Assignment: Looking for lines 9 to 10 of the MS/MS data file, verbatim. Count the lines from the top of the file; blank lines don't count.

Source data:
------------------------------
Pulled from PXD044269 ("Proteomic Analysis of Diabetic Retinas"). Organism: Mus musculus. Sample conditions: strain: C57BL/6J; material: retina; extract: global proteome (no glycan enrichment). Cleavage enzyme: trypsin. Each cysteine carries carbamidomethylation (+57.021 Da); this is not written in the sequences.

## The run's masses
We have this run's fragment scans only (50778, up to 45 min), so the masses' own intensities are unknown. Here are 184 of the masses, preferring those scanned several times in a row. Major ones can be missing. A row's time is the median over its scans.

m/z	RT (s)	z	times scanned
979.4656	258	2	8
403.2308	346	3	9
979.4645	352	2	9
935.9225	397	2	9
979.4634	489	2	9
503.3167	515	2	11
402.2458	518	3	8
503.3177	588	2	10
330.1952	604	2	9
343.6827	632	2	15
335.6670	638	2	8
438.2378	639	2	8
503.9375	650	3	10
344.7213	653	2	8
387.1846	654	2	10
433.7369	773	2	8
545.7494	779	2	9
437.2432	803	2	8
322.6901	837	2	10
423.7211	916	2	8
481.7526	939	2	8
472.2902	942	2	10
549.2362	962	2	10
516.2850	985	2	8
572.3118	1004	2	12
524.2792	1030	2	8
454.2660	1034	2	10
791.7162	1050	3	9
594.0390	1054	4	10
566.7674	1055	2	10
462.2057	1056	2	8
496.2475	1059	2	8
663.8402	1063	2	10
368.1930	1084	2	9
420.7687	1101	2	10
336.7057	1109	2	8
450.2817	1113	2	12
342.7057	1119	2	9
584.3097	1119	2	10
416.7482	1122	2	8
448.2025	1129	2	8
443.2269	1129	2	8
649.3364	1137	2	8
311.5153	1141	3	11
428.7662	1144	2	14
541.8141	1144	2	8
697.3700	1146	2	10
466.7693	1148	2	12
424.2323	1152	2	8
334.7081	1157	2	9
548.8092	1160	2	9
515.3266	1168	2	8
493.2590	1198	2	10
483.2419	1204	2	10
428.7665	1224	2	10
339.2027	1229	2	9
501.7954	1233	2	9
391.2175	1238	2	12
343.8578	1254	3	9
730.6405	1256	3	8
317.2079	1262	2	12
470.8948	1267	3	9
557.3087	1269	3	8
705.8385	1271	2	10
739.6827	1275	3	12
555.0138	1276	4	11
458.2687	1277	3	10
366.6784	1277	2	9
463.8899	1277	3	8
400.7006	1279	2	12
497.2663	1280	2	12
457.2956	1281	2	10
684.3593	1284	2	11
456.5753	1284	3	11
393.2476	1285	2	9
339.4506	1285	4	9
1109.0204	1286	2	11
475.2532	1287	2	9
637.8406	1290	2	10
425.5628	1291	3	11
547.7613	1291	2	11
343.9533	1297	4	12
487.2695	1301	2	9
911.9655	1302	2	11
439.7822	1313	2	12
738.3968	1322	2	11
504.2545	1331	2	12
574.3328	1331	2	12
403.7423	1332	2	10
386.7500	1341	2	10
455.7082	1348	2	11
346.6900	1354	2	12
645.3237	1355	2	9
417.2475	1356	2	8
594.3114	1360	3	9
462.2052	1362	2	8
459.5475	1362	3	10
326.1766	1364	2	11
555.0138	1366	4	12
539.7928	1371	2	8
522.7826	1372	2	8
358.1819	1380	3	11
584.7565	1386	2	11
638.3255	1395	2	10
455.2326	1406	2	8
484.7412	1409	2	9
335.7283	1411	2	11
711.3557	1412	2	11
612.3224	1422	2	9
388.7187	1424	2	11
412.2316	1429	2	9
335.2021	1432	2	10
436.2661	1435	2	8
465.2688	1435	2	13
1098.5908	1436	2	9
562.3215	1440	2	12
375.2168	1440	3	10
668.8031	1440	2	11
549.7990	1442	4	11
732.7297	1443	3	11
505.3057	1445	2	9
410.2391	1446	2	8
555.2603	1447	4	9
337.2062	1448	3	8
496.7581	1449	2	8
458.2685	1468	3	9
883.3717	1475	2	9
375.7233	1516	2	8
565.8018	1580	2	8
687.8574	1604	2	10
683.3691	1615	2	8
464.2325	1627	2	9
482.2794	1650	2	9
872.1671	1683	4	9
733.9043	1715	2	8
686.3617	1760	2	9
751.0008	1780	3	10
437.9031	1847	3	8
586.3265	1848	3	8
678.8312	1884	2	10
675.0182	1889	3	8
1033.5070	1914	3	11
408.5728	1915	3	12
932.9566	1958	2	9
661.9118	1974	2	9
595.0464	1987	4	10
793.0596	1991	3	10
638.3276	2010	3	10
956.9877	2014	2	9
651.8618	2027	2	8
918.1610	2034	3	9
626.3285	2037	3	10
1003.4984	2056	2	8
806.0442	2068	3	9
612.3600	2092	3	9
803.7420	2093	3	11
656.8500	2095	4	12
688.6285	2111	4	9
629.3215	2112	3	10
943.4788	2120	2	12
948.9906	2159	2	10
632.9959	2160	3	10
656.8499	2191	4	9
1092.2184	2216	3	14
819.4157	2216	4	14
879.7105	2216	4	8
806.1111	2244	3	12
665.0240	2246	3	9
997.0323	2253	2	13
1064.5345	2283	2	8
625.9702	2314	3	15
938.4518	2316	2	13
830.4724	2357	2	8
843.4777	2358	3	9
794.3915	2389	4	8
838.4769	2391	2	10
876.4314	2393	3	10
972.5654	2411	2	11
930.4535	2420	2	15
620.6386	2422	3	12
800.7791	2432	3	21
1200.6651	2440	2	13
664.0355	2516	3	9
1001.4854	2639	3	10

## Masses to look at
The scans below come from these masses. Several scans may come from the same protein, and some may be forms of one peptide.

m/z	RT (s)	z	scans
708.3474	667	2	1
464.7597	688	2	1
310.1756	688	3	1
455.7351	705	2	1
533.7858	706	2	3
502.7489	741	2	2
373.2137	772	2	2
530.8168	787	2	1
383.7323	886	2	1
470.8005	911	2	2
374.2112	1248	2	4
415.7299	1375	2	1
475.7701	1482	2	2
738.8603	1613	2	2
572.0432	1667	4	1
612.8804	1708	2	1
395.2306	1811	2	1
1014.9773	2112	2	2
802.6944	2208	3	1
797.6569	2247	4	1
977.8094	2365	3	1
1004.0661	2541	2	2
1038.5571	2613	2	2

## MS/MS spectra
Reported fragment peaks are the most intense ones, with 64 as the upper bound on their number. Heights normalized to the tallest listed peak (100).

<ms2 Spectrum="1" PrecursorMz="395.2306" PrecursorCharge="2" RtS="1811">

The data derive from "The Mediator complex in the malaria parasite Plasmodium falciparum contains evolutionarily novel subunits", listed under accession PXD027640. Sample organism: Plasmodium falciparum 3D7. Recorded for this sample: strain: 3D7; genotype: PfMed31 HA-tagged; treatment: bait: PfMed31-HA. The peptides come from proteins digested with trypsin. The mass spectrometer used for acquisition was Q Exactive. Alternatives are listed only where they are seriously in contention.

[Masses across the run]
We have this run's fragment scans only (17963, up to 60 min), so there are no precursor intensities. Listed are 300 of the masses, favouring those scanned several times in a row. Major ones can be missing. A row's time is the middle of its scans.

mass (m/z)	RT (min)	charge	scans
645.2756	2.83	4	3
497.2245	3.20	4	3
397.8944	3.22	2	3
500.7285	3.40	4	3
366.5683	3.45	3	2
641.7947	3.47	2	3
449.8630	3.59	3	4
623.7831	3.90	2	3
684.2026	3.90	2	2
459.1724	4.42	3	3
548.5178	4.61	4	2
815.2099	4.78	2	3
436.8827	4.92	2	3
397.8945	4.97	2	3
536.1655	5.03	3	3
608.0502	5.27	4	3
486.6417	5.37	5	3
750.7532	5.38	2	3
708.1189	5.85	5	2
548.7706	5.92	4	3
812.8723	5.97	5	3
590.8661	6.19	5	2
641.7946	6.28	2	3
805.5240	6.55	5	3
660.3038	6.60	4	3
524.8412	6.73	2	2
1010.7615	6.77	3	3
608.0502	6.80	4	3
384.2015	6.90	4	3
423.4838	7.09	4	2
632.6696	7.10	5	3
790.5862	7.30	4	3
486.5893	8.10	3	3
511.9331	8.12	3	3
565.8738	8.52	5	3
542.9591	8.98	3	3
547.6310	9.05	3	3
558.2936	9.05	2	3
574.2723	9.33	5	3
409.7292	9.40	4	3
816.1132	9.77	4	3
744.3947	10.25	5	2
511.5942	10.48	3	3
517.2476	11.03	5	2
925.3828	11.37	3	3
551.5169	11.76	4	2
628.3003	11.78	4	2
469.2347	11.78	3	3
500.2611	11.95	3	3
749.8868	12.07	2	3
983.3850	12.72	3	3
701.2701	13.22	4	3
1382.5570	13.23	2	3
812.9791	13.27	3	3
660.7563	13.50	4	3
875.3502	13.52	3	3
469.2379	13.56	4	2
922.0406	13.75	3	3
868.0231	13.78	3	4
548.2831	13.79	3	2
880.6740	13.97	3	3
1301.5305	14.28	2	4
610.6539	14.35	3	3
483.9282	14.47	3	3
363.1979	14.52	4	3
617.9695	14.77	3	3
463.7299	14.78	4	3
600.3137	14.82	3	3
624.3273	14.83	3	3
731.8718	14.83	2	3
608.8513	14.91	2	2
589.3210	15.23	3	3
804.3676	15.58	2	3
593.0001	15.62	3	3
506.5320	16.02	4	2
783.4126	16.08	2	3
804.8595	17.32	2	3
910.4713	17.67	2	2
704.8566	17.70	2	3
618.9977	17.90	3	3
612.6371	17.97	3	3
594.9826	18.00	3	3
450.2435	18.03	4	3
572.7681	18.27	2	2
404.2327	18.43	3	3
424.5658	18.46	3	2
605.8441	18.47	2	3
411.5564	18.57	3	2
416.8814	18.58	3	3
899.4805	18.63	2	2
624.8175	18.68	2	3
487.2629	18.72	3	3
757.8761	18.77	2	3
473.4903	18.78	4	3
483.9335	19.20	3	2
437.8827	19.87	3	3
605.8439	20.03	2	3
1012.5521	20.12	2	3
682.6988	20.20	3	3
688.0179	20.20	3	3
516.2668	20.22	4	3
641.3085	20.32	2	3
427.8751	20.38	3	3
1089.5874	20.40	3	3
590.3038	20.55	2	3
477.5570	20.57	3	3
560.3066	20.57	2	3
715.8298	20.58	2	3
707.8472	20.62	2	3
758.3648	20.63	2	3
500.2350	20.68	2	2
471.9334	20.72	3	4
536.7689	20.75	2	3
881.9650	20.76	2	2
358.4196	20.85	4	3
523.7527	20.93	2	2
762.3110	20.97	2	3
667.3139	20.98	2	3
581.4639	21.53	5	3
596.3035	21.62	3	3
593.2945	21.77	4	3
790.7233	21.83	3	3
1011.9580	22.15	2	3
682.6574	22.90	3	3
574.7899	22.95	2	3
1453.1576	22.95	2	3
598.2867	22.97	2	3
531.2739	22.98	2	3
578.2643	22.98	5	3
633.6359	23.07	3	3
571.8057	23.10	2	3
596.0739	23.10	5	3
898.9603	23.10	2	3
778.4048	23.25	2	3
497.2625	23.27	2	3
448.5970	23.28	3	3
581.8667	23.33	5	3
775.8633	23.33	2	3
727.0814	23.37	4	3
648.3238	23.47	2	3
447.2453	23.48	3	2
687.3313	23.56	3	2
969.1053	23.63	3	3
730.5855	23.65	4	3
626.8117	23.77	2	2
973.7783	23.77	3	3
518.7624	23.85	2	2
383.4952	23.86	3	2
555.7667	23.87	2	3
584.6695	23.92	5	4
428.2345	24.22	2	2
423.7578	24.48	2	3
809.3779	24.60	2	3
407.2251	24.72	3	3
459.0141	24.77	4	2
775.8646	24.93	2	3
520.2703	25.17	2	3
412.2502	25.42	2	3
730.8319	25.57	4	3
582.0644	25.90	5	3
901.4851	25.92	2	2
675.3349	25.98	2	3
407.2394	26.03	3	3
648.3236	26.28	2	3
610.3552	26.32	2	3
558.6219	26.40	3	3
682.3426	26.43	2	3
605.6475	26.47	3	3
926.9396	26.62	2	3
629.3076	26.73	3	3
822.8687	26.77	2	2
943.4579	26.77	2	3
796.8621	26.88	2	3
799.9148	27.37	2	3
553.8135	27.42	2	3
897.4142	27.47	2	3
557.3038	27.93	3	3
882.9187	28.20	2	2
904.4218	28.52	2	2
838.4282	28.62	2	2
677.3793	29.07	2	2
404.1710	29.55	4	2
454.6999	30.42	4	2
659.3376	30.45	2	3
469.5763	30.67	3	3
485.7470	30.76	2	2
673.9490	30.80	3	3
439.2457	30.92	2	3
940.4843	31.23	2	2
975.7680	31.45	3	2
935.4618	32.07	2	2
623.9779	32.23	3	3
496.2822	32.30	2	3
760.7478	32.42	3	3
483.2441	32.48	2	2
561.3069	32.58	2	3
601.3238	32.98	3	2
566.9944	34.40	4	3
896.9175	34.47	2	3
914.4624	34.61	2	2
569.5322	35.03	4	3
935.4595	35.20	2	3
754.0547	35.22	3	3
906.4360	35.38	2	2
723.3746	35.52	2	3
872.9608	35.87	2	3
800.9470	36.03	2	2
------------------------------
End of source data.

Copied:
979.4634	489	2	9
503.3167	515	2	11